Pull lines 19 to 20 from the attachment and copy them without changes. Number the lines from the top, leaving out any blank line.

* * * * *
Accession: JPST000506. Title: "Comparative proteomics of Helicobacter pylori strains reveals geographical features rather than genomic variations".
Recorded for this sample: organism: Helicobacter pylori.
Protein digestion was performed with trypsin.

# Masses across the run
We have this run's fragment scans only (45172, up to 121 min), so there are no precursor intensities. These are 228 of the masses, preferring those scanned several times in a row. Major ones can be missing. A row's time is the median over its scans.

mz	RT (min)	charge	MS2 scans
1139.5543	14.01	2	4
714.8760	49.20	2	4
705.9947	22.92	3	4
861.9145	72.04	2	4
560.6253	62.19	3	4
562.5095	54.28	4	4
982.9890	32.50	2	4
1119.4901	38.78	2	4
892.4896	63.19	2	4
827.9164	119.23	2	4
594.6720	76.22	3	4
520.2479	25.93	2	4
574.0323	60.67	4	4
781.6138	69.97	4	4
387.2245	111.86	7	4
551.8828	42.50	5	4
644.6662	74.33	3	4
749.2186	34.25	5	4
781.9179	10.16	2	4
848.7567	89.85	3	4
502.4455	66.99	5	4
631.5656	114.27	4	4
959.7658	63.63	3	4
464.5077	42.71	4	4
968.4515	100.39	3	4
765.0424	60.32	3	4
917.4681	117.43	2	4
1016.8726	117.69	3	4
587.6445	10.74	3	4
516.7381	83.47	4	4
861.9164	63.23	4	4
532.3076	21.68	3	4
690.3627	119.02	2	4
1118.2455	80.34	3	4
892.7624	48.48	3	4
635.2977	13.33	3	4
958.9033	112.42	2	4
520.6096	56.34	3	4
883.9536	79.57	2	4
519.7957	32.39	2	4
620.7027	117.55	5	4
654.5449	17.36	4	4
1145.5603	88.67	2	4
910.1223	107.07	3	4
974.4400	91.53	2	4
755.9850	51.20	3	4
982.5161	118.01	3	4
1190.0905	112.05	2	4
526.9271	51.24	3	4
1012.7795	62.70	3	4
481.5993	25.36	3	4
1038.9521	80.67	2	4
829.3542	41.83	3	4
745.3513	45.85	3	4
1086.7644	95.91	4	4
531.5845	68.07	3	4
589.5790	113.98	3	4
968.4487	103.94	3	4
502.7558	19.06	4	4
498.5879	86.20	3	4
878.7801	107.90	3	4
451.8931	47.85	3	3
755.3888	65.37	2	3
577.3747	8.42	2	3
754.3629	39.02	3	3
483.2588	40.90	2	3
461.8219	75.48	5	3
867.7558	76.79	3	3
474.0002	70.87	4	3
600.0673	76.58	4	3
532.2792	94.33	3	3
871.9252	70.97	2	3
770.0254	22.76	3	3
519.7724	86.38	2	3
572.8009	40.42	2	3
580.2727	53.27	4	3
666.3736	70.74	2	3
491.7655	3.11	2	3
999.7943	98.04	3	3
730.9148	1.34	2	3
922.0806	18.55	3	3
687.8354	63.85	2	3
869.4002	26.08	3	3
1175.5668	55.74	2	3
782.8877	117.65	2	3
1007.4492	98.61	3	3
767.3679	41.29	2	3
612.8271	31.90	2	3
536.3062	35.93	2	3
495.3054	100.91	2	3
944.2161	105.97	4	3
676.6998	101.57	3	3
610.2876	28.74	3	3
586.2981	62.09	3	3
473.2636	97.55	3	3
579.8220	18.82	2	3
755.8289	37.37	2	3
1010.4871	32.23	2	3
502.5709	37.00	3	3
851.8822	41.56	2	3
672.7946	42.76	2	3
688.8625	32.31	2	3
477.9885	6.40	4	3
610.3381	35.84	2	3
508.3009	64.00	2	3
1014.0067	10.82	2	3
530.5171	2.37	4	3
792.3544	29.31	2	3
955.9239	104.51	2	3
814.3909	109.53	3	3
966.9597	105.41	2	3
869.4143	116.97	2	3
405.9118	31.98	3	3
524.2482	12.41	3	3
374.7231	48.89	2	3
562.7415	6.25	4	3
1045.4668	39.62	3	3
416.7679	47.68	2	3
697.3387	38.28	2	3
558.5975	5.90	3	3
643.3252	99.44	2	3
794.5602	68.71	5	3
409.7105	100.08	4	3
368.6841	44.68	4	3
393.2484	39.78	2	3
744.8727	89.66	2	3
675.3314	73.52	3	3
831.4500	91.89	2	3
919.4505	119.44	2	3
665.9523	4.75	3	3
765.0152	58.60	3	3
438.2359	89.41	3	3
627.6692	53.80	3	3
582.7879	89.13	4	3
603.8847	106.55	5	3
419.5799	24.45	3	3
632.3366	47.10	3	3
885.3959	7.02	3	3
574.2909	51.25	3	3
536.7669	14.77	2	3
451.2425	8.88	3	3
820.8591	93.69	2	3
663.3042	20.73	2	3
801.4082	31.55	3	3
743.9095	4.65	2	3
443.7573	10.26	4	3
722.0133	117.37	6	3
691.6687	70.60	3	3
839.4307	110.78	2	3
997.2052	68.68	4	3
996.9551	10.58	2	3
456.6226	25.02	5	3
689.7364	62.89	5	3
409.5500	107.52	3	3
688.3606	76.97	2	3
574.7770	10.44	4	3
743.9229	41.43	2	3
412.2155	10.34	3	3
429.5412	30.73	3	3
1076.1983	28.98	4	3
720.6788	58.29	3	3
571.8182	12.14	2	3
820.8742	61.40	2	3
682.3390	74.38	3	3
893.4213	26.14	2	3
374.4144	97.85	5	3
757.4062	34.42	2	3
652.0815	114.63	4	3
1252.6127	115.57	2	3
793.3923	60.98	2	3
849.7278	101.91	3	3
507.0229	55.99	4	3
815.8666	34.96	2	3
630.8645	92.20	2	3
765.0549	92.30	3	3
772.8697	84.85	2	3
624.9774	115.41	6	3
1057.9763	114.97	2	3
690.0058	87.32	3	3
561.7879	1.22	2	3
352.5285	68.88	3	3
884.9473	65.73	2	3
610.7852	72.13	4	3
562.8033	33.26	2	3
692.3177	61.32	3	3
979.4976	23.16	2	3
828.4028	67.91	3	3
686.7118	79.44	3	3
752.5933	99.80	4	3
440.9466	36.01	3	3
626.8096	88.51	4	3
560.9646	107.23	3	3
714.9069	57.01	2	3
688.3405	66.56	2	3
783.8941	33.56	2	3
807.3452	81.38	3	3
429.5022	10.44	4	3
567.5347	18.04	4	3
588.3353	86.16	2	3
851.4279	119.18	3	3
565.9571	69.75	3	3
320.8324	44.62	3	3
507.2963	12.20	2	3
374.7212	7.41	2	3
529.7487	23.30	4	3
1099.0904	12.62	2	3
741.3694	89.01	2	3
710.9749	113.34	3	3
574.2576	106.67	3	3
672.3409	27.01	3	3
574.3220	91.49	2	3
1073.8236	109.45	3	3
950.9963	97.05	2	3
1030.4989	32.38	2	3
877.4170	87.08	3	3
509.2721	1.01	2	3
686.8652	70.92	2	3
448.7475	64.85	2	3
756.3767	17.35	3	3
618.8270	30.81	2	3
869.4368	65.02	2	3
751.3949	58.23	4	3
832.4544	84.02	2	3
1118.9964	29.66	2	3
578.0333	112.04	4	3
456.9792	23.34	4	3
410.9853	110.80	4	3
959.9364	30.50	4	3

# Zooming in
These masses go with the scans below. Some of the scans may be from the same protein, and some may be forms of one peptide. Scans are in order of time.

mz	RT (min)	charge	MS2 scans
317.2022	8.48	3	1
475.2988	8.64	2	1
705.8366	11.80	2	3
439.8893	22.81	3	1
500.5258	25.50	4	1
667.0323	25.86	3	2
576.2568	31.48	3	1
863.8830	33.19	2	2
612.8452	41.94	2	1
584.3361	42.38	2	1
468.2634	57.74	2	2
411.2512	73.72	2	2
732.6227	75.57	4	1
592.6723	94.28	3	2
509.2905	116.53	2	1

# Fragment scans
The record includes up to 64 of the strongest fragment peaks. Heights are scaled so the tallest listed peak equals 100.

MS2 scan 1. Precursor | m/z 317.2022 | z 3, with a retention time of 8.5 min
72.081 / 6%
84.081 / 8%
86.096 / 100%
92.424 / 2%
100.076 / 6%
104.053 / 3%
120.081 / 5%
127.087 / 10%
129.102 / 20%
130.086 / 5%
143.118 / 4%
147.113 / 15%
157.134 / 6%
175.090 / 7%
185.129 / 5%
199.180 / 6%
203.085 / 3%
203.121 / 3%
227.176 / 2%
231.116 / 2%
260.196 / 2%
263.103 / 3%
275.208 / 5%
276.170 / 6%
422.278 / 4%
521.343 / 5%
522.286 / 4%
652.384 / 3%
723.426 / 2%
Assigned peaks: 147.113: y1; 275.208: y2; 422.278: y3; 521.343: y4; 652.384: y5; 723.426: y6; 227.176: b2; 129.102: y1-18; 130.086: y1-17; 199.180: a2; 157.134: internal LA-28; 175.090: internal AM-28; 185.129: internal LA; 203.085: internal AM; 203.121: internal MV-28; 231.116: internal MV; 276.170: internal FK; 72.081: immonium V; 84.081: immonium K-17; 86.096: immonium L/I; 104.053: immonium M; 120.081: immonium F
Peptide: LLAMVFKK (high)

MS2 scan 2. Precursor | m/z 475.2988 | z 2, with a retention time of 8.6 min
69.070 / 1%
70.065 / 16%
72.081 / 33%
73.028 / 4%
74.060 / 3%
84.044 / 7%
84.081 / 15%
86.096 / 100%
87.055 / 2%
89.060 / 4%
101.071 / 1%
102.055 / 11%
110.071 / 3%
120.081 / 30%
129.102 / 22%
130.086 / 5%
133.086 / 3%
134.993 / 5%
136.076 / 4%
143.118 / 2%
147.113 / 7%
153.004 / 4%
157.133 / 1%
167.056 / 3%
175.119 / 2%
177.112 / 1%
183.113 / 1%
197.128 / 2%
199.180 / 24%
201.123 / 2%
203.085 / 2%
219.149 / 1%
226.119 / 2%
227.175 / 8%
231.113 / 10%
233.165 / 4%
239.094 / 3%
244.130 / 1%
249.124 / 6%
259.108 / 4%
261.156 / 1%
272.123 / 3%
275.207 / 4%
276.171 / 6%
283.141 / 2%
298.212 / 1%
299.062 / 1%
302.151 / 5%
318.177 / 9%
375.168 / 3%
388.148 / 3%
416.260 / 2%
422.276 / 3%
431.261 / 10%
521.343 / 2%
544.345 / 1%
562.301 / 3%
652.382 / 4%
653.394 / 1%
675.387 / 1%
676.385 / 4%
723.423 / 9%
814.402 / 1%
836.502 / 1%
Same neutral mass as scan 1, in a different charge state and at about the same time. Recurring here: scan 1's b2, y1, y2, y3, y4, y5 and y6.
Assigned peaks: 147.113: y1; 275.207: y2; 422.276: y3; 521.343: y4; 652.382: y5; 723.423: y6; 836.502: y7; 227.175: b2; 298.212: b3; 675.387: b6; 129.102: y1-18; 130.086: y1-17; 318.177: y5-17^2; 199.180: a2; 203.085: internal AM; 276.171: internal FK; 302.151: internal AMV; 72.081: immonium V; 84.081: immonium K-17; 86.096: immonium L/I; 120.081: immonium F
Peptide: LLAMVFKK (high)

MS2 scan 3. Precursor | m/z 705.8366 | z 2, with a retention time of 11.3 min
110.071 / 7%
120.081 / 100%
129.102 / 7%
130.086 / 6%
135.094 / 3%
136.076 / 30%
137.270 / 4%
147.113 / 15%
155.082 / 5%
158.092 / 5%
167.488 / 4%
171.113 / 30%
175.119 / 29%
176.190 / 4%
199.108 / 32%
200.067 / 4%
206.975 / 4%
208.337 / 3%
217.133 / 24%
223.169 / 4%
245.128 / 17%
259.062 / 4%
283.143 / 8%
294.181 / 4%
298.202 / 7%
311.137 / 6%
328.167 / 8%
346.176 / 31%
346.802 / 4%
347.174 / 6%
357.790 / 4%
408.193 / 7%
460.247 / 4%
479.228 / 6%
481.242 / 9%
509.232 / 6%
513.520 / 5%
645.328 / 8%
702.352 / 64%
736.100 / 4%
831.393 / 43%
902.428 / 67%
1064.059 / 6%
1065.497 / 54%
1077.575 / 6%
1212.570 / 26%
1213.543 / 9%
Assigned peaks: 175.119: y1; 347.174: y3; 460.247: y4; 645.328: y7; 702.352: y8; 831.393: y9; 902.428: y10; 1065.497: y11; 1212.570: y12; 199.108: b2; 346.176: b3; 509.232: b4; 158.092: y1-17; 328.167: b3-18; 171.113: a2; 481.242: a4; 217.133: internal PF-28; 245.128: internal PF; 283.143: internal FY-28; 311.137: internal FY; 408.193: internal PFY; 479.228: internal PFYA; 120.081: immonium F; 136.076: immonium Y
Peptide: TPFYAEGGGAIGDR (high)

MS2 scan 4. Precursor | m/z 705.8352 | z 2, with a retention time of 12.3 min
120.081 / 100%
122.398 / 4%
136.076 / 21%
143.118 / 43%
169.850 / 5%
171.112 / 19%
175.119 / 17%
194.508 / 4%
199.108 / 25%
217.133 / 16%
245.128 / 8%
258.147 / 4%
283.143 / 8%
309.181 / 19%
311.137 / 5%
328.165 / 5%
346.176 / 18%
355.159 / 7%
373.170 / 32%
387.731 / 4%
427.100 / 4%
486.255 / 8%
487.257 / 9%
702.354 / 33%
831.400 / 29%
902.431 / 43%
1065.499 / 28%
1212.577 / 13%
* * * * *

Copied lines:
574.0323	60.67	4	4
781.6138	69.97	4	4